The school and university holidays are around the corner. For school students this means six weeks of freedom and university students are more spoiled, with approximately three months of time with their head out of the books.
What can young people do with all this time? While relaxing, socialising and enjoying our Coast summer are top of the to do list, this is also a great opportunity to get involved with some volunteer work. While, for some, this time is spent working a summer job, for others the phrase “I’m bored” can become a prominent part of the daily vocabulary.
However, did you know that each year more than one million New Zealanders participate in volunteering? I feel quite proud that so many people generously and willingly make a critical contribution to the non-profit sector.
Statistics NZ notes that formal volunteering within the 115,000 voluntary and community sector organisations, contributed $4 billion to the economy in 2018 (for context, this is on par with the construction sector).
The benefits of volunteering include developing greater community connections, learning new skills, expanding social networks, becoming work ready, supporting a cause and giving back to the community.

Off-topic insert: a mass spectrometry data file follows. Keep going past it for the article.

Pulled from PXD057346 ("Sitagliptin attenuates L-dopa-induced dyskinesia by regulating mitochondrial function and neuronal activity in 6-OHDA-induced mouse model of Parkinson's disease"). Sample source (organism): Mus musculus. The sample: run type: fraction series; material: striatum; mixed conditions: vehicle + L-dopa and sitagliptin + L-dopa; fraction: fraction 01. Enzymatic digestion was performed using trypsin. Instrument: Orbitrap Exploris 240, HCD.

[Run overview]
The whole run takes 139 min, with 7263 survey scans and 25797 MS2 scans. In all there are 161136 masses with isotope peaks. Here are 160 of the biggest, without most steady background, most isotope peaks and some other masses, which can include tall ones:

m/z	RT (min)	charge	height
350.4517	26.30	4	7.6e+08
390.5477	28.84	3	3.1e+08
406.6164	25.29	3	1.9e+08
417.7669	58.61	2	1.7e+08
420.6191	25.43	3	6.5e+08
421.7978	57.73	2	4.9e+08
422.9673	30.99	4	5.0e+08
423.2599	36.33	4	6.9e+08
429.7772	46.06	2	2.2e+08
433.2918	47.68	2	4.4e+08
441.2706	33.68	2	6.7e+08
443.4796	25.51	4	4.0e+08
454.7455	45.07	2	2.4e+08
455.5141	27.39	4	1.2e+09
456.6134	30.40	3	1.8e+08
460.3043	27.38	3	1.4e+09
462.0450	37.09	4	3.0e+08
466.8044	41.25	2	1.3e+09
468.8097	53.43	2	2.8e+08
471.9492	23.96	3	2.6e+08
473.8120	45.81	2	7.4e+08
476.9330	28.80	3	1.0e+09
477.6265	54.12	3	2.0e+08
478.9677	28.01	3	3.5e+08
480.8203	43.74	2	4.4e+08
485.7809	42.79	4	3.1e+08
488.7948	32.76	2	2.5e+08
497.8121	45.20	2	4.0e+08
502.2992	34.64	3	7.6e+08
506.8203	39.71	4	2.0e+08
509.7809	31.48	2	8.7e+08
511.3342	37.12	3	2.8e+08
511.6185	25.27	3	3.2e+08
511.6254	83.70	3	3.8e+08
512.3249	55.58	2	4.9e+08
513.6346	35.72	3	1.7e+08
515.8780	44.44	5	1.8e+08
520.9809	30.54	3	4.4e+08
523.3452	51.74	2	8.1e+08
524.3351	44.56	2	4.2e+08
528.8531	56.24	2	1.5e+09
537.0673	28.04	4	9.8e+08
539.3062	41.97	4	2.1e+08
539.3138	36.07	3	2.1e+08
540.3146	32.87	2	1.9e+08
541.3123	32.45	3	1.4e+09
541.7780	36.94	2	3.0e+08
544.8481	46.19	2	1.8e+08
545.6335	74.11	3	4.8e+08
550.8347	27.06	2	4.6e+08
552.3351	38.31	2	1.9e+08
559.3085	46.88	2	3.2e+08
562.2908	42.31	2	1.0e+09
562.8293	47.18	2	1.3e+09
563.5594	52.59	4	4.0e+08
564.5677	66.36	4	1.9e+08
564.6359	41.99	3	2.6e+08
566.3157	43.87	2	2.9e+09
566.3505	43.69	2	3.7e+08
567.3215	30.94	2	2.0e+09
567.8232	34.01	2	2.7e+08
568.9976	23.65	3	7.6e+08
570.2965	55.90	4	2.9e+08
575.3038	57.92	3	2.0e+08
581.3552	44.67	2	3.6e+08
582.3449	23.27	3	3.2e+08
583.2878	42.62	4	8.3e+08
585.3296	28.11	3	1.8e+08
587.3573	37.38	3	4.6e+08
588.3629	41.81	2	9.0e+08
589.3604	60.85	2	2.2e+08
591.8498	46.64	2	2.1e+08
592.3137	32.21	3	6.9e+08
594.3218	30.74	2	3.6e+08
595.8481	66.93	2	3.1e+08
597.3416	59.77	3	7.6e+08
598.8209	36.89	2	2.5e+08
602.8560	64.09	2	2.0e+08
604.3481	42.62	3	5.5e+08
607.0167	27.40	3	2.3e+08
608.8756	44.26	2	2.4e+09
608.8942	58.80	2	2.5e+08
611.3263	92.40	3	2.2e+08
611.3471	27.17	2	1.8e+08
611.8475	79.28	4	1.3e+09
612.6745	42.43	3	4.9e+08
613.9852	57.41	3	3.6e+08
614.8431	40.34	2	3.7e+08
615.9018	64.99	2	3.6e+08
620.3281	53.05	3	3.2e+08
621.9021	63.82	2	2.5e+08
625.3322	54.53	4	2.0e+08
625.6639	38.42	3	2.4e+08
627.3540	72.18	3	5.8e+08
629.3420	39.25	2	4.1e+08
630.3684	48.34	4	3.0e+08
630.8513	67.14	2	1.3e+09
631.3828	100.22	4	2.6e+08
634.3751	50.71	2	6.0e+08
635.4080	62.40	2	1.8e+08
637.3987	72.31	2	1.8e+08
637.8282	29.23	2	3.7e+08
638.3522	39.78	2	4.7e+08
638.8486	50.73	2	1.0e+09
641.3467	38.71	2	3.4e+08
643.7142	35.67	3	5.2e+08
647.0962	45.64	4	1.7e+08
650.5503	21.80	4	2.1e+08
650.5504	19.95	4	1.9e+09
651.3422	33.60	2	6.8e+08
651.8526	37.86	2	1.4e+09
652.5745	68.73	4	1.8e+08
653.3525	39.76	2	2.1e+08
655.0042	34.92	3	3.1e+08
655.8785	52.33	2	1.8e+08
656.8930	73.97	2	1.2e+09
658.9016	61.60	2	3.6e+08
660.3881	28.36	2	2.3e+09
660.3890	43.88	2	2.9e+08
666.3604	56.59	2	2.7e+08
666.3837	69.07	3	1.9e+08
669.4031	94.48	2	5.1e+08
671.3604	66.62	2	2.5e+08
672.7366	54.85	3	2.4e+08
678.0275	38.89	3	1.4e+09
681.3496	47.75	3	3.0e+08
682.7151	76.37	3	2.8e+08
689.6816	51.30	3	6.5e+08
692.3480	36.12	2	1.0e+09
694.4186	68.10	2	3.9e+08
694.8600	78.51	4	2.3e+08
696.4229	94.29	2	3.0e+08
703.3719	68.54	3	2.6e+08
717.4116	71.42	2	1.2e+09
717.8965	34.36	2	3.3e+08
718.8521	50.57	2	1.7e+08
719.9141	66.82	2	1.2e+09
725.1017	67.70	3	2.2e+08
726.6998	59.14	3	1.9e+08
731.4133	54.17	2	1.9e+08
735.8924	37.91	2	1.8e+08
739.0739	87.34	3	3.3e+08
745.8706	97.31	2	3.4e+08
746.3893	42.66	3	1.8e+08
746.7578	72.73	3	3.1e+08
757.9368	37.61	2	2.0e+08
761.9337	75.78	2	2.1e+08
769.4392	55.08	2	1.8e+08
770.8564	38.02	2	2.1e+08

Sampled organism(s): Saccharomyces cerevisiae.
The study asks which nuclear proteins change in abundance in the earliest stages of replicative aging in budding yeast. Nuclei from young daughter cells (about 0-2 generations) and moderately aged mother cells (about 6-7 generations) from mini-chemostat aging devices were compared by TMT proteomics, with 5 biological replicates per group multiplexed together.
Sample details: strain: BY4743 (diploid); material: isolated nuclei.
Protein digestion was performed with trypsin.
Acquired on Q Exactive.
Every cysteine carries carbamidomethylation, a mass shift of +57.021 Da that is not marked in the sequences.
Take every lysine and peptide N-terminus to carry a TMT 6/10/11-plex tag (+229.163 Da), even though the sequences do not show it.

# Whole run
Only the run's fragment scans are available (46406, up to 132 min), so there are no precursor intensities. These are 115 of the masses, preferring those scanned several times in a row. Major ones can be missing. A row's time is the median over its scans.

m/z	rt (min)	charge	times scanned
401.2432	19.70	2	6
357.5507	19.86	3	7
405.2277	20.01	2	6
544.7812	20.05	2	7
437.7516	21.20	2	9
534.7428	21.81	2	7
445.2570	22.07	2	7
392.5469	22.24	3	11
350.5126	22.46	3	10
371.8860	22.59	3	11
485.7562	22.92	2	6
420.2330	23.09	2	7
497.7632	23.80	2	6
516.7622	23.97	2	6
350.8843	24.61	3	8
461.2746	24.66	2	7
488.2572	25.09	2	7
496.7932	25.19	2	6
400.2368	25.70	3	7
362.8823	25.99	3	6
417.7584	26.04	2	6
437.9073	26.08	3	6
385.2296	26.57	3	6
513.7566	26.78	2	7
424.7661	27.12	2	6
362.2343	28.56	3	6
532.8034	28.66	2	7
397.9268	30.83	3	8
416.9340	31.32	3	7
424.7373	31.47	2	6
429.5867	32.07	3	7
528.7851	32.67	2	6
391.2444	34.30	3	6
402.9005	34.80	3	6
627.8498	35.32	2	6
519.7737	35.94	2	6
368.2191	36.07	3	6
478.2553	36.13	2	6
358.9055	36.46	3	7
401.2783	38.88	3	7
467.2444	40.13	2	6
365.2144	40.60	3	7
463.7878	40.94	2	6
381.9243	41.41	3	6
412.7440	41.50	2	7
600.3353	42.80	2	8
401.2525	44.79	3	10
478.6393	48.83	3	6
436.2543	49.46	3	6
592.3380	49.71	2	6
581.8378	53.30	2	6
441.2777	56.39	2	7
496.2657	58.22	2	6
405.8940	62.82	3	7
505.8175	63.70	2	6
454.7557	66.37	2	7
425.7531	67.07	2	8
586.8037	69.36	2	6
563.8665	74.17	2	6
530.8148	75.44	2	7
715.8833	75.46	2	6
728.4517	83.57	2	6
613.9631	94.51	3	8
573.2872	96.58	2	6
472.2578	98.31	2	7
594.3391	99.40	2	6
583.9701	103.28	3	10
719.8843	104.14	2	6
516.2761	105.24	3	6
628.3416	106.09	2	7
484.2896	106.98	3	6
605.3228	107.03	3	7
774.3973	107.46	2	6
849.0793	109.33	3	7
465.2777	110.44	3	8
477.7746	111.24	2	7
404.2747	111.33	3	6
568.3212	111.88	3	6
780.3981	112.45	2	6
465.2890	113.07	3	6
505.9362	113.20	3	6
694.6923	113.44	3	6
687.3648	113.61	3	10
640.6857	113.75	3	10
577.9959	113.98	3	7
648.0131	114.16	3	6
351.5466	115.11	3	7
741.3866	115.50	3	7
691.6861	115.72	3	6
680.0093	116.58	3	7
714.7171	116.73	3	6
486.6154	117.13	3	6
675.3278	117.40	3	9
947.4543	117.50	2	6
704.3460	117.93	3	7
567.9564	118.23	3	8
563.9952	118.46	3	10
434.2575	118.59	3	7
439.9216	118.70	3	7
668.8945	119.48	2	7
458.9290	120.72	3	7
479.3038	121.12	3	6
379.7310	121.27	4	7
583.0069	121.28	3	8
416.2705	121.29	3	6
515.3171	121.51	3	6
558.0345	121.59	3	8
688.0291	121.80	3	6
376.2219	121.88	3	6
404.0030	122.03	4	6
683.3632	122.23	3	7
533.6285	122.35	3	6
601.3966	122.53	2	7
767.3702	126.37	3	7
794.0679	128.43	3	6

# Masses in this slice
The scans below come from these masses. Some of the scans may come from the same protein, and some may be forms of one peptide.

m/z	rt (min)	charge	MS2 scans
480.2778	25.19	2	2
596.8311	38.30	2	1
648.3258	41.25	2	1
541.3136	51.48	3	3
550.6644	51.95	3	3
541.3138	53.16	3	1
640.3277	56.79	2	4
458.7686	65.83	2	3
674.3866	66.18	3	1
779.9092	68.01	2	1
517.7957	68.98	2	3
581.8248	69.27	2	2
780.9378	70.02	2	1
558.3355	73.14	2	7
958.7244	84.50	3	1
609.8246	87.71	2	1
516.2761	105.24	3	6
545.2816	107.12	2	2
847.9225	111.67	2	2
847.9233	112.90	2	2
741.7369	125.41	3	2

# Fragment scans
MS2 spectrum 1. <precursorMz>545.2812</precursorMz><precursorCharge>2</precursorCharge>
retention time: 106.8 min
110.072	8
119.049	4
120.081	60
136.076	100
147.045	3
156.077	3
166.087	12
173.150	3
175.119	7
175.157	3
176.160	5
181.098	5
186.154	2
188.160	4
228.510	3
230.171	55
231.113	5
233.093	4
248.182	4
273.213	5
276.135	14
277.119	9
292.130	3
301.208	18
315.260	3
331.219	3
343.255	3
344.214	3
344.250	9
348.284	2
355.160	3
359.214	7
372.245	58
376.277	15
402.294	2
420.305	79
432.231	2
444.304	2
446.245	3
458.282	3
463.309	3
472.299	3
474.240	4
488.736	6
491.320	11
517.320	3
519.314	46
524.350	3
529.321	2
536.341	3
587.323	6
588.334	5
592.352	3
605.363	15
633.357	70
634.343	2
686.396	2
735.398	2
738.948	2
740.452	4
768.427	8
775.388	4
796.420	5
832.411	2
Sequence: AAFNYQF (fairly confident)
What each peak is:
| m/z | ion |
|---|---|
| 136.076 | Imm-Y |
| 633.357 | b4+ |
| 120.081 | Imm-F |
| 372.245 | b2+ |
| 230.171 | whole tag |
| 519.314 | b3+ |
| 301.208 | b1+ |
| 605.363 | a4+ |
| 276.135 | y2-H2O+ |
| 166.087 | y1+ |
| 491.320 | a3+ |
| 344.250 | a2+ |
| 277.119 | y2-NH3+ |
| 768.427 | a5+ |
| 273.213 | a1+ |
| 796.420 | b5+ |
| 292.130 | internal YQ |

Speaking from personal experience, volunteering has given me great satisfaction, skill development opportunities and the immense joy of feeling a part of making things happen in our community. In fact, my volunteering has even led to paid employment opportunities.
Others my age have said that volunteering has given them purpose and drive at vulnerable points of their life. It can help counteract the effects of stress and anxiety, increase self-confidence and reduce depression. It’s a well-known fact that helping others often makes people feel happier, as giving is a basic human need and behaviour – the more you do it, the better you feel!
As the holidays loom and young people suddenly have all this extra time on their hands – there is no better opportunity to get involved in the community and lend a helping hand.
Local organisations to consider include Whangaparāoa Library – the Youth Librarian is wanting to develop youth-led interest groups. The Hope Shop – a charity shop in Manly Village that supports Youth in Transition; and Love Soup who prepare food packages for those in need.